All the impartial witnesses agree that the police were either indifferent or encouraged the barbarities, and that the major part of the National Guard was indifferent or inactive. No organized effort was made to protect the Negroes or disperse the murdering groups. The lack of frenzy and of a large infuriated mob made the task easy. Ten determined officers could have prevented most of the outrages. One hundred men acting with authority and vigor might have prevented any outrage.
The stain cannot be wiped from the record of Illinois, but the State may be vindicated by punishment of the officers responsible for the conduct of the guardsmen; and by the vigorous prosecution of the murder leaders.
East St. Louisans have a duty to perform in looking into the conduct of their own city government which permitted the trouble to culminate in these atrocities. They should find out the cause of the fatal weakness which encouraged the race riots and paralyzed the police while innocent men, women and children were shot, burned and tortured. The future of the city which in point of growth and prosperity is a marvel, should prompt thorough action by law-abiding citizens.
Such is the history in part of one of the most dastardly crimes ever committed in the name of civilization, on defenseless black men, women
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and children. That the State of Lincoln, Logan and Grant - three names made famous by their fight to give liberty to the black man - should furnish this black page for history, is the shame of all true American citizens. The world is at war because the race prejudice of one nation tries to dominate other nations. The race prejudice of the United States asks Americans of black skins to keep an inferior place and when these Negroes ask an equal opportunity for life, liberty and the pursuit of happiness, they are lynched, burned alive, disfranchised and massacred! Whenever a black man turns in this land of the free and home of the brave, - in industry, in civic endeavor, in political councils in the ranks of Christians (?) - this hydra headed monster confronts him; dominates, oppresses and murders him!
This time it was done in the name of labor! The Negro accepted the opportunity made by the scarcity of labor in the North to leave the South, which has fattened on his labor and yet kept him in serfdom for his fifty years of freedom. He was glad of the chance to get better wages, but even more glad to come where he could educate his children and be a man. But the labor unions which have this country by the throat, which paralyze its industries, dynamite its buildings and murder men at their own sweet will - refuse to let Negroes work with them and murder them if they work anyway, in what they call "white men's jobs."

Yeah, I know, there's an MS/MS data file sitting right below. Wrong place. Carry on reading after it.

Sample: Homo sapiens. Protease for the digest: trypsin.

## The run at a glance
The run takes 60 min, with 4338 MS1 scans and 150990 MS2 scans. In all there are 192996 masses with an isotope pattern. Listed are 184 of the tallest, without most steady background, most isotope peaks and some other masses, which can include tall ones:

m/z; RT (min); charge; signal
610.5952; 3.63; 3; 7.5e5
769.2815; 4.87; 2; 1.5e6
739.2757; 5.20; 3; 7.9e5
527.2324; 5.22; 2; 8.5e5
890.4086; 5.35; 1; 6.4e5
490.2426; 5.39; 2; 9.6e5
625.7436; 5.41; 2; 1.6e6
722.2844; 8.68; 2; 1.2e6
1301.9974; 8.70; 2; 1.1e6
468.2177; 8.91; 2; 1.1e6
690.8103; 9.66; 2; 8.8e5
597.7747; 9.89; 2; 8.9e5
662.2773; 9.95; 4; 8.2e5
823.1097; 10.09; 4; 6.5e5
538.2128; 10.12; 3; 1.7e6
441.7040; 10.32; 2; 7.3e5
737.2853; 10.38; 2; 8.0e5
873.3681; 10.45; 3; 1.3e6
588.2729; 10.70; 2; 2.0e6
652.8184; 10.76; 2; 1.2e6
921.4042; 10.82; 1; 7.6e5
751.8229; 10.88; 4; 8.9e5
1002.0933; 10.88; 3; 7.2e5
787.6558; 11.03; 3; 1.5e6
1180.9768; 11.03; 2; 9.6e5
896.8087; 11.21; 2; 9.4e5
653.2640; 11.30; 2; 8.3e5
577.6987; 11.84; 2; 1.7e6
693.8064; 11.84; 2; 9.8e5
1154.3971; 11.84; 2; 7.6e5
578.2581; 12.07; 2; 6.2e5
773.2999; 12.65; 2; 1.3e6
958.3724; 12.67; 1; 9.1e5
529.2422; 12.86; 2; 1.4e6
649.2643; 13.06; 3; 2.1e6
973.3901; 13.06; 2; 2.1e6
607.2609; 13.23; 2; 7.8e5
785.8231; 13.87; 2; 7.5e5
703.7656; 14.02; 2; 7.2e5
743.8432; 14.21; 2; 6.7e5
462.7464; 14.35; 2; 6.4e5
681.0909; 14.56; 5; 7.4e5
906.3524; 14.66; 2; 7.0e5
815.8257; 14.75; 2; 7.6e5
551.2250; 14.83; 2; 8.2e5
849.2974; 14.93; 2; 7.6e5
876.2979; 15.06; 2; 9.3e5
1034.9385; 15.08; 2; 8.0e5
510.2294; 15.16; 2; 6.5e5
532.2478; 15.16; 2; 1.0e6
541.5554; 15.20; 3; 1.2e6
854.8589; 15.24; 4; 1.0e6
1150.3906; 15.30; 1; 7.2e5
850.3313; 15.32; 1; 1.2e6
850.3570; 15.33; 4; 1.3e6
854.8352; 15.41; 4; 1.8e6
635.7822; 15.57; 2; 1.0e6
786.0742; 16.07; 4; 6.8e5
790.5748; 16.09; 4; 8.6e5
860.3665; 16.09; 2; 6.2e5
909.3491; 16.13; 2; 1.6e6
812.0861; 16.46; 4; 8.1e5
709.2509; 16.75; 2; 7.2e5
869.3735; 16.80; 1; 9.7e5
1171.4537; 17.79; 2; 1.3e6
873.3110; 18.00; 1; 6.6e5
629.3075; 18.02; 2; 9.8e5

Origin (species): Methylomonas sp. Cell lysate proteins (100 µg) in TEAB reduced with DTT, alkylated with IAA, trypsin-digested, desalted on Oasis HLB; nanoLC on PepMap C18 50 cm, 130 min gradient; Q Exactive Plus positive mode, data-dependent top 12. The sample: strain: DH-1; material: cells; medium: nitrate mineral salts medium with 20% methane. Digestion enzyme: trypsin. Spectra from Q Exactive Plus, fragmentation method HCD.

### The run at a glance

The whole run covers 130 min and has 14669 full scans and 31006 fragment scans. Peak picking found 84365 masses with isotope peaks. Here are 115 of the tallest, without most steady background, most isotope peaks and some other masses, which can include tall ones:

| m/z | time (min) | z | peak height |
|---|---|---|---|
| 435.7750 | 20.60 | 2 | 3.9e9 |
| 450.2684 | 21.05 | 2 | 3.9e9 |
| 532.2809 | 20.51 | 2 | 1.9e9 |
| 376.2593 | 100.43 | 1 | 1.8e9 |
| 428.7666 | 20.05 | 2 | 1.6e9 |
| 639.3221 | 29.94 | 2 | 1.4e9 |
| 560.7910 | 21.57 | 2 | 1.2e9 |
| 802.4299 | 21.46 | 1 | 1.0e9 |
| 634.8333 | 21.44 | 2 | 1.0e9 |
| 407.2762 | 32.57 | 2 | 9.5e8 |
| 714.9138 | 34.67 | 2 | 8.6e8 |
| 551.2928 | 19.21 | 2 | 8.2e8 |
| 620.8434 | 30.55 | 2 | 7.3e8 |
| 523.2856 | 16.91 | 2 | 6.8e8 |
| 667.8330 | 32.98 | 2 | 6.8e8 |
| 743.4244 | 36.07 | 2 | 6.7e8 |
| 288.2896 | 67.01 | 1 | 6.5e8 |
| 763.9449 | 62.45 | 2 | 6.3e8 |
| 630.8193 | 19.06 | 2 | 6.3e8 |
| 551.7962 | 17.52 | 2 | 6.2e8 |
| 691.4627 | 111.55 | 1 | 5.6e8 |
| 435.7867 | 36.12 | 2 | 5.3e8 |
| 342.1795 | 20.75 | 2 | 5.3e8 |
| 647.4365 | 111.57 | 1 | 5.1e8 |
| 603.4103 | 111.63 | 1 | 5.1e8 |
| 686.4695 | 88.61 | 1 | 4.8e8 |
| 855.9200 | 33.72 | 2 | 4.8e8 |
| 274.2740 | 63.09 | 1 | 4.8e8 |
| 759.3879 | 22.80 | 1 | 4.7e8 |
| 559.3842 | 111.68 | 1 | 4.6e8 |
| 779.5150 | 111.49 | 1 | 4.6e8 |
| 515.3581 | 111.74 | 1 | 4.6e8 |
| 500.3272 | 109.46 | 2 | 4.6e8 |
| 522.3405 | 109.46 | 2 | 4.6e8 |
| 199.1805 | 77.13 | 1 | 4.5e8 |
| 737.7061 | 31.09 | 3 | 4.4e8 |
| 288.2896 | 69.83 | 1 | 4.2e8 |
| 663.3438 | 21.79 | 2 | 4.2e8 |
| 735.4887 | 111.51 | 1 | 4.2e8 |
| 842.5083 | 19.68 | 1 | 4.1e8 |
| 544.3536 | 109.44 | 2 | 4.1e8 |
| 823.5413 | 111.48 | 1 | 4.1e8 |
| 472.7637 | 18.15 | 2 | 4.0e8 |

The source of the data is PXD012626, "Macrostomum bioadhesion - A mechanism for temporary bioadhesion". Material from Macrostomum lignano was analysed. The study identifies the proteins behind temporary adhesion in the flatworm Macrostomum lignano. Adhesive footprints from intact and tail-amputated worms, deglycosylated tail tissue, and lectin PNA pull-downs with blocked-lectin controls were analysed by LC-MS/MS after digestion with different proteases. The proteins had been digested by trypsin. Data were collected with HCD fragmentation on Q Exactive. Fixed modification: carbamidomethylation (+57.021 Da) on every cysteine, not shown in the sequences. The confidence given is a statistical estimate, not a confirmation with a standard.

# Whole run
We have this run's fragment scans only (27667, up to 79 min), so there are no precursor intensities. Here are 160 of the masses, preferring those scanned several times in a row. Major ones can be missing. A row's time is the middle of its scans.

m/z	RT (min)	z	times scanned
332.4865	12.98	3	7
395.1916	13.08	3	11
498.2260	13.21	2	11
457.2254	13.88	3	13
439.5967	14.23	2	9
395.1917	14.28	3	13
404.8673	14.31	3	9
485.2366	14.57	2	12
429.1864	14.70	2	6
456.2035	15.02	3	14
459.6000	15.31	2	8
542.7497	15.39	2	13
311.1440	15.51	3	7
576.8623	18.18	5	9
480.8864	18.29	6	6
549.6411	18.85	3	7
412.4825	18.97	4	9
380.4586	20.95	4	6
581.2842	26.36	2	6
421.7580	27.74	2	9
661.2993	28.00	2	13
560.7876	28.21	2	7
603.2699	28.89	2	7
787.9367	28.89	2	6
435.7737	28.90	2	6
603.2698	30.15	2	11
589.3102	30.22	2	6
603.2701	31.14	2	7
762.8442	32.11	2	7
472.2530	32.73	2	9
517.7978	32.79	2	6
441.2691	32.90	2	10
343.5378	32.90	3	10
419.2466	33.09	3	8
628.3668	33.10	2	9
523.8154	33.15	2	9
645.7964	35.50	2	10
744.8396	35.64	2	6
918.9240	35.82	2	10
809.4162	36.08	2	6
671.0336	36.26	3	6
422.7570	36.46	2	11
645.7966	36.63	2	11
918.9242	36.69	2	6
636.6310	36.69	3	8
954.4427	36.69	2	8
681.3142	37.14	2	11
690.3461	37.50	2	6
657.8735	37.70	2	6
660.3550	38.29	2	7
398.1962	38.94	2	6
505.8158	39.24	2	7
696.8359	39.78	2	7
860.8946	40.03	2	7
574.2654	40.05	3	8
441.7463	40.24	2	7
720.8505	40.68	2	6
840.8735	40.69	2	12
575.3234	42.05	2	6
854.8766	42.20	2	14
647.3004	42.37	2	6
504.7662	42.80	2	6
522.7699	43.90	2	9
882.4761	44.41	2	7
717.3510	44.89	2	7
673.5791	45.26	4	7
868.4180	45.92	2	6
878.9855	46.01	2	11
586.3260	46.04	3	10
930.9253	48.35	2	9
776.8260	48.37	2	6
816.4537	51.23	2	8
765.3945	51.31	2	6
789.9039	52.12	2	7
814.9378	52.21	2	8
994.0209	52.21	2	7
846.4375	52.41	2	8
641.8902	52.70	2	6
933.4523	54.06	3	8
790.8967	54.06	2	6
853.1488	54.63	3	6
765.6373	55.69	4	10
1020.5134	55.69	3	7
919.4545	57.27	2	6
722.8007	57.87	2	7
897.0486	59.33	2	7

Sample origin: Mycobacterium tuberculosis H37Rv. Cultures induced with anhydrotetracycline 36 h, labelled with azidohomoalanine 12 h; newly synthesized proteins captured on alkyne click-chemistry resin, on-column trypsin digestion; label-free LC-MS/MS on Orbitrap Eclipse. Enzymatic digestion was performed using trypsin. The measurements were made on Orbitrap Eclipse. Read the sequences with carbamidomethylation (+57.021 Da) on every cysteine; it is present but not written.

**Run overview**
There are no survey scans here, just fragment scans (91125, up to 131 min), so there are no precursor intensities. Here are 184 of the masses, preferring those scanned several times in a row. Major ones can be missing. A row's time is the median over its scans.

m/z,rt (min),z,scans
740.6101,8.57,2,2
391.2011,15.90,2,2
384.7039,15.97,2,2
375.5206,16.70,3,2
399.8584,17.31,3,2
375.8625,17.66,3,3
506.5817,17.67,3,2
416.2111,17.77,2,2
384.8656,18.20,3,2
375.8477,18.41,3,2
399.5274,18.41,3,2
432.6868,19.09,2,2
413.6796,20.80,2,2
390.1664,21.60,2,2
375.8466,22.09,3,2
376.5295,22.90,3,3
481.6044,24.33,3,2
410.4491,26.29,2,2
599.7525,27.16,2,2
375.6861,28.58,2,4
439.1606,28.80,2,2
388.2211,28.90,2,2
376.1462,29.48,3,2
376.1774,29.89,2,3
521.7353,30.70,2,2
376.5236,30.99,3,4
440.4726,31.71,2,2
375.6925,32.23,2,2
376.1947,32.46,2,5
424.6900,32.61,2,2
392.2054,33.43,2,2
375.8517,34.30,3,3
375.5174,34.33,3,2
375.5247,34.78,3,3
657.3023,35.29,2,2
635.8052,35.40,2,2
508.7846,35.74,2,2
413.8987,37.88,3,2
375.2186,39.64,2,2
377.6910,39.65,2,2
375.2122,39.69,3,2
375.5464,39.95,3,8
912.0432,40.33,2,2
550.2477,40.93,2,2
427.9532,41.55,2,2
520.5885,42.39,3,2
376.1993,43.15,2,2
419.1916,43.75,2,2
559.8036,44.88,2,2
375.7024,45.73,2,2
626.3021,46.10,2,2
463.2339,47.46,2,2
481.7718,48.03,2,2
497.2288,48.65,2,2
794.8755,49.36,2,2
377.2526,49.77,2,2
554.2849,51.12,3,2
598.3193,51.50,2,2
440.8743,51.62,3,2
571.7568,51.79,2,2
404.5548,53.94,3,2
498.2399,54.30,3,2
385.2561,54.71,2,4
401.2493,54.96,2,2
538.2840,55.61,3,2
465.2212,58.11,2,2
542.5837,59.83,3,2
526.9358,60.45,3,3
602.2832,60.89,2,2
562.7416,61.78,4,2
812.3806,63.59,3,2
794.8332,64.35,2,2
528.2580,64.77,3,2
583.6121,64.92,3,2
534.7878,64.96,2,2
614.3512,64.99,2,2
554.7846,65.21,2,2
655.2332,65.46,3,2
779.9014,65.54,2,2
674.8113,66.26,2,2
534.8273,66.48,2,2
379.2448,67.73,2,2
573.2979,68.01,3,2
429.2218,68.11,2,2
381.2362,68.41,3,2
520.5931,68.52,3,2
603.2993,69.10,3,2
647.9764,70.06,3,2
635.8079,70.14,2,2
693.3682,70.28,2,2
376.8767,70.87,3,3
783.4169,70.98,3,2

In East St. Louis these labor forces had the aid of the civil authorities, the police and the state militia, in the work of murdering over two hundreds Negroes and destroying three million dollars worth of property. Unless this outrage is punished, no American citizen's life, liberty or property is safe in any state.
In the present state of our National development, the only remedy, for the lynching and rioting evil of the American nation is to make it a federal crime. Public sentiment which has encouraged lynchings by silence or by sensational newspapers accounts must be aroused to see the evil to the whole American Nation. It is an awful commentary on our country's brand of Democracy - that aside from a few newspaper editorials - no persons in this country have spoken out against this black stain save Theodore Roosevelt and a minister of the gospel in a sermon preached in St. Louis, Mo., the Sunday following the massacre.
It rests then with the Negroes everywhere to stand their ground and sell their lives as dearly as possible when attacked; to work as a unit, demanding punishment for rioters; protection for workers, and liberty for all the citizens in our country. It is for the Negro to say whether they will unite their forces to make this country safe for the residence of any Negro anywhere he desires to live in it. It is for them to show whether we can bring sufficient influence to bear to see that the militia of Illinois, for whose wanton murder of hundreds of innocent men, women and children of our race, whom they failed to protect in that awful orgy of human butchery, which took place in East St. Louis, Illinois, on Monday, July 2nd, 1917.